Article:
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Hypnosis is a technique that is both widely used and controversial. Many see it as a form of stage entertainment. True hypnosis, however, is very different and has valuable medical and therapeutic benefits, providing effective treatment to a variety of ailments – from anxiety and depression to chronic pain. To help you gain a deeper understanding of hypnosis, let’s look at how it works and unpick some of its misconceptions.
What is hypnosis?
The British Psychological Society (BPS) defines hypnosis as an interaction between a ‘hypnotist’ and a ‘subject’. Your therapist (hypnotist) will attempt to influence you (subject) by means of suggestions. By giving you instructions, the end goal is to change your feelings, behaviour, thinking or perception. You can also perform self-hypnosis, that is after you have received the proper instructions and training.
How does it work?
A hypnotist is far removed from the stereotype you see in movies. They are not armed with special powers and won’t put you under their spell and at their complete mercy. In fact, for a hypnotist (or hypnotherapist) putting a person under hypnosis involves training and deep knowledge of psychology and the human psyche in order to develop the special skills needed. Contrary to popular belief, you won’t enter a sleep-like trance when you’re hypnotised. Instead, you’re in a state in which you have:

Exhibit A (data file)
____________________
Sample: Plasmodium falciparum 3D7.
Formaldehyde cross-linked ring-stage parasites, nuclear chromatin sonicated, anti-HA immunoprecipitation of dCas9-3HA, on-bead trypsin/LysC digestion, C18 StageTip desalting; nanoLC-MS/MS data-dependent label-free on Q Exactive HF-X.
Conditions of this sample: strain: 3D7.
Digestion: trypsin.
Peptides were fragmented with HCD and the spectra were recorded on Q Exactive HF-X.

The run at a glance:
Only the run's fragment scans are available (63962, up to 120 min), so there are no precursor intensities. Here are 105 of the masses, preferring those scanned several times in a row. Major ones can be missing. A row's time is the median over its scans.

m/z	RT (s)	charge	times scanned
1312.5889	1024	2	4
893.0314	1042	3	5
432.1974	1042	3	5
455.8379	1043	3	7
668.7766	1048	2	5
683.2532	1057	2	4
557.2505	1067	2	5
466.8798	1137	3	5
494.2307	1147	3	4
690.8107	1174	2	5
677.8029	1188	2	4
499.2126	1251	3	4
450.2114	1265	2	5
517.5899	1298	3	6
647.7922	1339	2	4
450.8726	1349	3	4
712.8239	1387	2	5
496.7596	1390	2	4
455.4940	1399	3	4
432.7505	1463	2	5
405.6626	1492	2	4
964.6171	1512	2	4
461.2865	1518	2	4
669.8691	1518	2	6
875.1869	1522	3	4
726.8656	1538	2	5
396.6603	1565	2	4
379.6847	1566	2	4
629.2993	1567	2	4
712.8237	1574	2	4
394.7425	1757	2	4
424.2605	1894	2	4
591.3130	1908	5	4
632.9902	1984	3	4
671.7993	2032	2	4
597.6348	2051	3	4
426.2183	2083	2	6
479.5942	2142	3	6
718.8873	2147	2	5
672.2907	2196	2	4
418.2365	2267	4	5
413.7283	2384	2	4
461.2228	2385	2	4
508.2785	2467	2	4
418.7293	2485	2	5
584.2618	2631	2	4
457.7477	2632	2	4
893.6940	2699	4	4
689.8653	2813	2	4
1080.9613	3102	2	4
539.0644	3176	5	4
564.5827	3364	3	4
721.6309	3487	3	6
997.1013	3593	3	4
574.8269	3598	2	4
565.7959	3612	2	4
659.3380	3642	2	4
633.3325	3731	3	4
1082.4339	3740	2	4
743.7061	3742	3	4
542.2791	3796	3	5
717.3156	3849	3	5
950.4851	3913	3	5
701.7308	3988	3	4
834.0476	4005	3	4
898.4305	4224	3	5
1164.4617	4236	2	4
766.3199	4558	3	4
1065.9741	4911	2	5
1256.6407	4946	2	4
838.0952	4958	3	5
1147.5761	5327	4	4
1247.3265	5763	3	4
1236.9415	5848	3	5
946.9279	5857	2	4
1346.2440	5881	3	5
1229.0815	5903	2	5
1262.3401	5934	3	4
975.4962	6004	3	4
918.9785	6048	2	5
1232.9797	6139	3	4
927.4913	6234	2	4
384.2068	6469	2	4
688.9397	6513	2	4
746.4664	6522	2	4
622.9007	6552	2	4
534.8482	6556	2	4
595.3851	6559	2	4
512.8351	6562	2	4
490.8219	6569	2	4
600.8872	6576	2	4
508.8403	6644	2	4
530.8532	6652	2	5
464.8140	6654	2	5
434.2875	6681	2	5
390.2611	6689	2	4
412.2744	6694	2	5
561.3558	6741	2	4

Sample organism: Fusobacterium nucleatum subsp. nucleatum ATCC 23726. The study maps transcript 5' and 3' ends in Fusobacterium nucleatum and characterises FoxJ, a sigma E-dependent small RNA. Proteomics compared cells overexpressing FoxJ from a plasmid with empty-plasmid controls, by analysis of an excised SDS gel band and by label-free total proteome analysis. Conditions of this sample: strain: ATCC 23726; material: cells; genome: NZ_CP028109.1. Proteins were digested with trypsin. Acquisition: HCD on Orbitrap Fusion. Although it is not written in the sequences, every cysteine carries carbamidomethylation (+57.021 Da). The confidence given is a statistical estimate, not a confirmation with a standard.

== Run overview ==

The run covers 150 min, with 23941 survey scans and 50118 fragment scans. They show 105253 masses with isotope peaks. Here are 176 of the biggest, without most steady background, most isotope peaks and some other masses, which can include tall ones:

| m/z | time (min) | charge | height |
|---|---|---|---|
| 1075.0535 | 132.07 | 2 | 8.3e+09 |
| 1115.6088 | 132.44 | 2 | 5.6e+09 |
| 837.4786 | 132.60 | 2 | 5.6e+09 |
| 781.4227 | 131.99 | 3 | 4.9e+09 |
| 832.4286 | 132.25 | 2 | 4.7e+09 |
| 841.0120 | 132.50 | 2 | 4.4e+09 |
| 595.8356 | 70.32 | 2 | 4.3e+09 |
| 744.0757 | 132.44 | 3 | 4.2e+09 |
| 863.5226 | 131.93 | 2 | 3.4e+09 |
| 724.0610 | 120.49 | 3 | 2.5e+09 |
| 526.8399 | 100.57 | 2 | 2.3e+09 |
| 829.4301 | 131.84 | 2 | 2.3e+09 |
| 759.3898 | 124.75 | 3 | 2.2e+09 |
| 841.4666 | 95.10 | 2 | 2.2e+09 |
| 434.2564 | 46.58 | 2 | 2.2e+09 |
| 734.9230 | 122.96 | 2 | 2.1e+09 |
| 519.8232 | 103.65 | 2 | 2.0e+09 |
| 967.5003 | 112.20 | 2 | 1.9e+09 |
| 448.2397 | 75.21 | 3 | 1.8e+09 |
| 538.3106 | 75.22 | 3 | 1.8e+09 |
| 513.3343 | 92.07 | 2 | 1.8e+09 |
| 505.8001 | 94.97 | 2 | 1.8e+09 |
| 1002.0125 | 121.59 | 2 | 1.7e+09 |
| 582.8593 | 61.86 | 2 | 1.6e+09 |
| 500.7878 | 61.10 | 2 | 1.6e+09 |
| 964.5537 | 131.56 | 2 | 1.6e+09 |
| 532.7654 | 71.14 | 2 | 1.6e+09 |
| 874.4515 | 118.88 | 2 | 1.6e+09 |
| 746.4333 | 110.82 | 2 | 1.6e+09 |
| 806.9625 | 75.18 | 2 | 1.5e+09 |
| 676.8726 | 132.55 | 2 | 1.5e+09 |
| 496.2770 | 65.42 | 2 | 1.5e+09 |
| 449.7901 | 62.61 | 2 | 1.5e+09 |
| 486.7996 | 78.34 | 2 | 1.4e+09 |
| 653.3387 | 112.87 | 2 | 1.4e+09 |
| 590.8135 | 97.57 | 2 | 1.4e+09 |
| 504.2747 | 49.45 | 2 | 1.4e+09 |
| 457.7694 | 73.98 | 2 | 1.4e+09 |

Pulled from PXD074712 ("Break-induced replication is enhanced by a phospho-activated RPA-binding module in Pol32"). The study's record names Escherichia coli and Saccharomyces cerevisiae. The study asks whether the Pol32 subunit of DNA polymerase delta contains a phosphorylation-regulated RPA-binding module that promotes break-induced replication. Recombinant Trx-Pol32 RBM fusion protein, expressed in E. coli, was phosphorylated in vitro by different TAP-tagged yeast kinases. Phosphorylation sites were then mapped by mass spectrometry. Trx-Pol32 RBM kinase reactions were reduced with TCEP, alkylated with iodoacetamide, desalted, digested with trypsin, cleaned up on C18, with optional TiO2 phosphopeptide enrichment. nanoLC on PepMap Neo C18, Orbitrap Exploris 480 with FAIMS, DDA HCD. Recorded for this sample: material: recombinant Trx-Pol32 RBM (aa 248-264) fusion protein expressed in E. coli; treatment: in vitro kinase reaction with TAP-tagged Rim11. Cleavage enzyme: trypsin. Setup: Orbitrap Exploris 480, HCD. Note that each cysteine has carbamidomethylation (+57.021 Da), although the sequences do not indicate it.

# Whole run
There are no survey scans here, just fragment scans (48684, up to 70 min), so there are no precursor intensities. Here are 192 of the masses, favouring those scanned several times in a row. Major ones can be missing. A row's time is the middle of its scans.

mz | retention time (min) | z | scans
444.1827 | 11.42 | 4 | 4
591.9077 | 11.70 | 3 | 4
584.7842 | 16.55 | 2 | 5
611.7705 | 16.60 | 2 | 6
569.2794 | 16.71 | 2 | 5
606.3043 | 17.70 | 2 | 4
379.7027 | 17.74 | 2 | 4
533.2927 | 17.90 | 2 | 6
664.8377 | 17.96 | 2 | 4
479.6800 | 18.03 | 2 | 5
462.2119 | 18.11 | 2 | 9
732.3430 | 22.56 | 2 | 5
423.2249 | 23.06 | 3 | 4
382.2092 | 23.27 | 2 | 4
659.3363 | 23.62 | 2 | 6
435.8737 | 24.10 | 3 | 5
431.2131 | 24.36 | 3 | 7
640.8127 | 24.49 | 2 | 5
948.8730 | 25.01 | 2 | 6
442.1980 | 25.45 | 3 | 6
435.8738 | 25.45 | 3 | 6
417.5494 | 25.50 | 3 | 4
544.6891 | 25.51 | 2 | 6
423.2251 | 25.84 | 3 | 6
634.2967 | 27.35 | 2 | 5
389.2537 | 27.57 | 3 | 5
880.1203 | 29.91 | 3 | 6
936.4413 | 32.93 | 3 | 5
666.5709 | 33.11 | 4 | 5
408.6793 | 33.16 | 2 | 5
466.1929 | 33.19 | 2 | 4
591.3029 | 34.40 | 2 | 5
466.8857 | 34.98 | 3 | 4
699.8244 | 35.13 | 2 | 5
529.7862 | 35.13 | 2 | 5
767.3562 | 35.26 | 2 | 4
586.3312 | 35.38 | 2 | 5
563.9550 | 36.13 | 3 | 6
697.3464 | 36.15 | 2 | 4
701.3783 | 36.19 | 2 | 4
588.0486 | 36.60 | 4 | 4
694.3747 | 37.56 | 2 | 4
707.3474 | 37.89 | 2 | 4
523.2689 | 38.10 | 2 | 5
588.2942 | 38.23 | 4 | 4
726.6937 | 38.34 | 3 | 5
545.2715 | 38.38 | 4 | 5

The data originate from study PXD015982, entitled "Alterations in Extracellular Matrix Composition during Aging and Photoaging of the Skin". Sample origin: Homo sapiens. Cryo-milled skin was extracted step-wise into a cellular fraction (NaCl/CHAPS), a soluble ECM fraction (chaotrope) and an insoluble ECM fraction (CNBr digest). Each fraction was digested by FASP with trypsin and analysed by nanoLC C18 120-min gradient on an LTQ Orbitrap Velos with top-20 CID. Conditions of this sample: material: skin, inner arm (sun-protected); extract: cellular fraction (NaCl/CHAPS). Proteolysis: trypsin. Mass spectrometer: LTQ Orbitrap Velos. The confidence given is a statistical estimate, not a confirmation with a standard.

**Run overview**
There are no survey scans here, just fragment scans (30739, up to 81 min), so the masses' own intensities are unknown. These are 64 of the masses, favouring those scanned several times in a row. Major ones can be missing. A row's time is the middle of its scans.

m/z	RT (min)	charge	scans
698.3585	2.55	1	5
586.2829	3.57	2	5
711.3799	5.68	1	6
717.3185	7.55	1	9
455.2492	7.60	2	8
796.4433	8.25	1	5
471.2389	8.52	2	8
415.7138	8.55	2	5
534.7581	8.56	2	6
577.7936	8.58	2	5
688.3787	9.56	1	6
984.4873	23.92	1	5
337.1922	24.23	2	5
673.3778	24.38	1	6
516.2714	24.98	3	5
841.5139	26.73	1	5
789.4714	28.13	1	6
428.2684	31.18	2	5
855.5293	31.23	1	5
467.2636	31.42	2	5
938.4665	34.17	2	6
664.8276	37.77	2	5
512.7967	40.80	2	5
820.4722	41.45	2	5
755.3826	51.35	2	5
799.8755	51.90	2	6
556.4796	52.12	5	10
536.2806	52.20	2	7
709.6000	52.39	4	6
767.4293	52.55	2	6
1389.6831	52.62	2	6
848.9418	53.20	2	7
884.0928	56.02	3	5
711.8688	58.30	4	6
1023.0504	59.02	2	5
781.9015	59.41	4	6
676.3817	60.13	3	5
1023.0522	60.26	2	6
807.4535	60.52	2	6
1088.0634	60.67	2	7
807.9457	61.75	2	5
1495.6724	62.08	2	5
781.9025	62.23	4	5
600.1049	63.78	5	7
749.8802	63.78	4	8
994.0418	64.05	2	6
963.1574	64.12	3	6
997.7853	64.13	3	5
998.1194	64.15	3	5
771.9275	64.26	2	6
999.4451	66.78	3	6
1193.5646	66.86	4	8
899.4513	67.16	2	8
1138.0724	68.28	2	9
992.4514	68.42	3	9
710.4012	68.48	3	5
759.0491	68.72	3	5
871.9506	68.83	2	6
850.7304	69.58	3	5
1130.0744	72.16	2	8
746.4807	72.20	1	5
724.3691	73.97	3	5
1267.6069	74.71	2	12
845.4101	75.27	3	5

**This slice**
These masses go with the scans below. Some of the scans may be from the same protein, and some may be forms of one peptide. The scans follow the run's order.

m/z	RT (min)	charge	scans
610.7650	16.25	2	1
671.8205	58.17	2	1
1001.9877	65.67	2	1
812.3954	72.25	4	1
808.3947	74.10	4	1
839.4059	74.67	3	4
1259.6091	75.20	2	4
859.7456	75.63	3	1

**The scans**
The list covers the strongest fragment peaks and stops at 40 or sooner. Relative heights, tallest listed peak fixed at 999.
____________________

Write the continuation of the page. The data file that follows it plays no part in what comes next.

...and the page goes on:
- Highly focused attention
- Heightened suggestibility
- Vivid fantasies
People under hypnosis may appear sleepy or zoned-out but that’s not true. They are intensely aware. A trained therapist can put you under a hypnotic state by using visualisation and verbal repetition. What does it feel like? While under hypnosis session, you’ll feel a sense of deep relaxation with your attention focused on the suggestions of the therapist (British Society of Clinical and Experimental Hypnosis). This is a relaxation technique that gives you time to reflect and resolve the issues that trouble you. While science can’t give a definite explanation as to how hypnosis works, the medical community acknowledges its results.
It’s also true that you can’t get hypnotised if you don’t want to. In order for hypnotherapy to work, you should approach the session with an open mind and willingness to face the problem. In addition, there are no physical risks involved during the session. Even during under hypnosis, you’re still under control.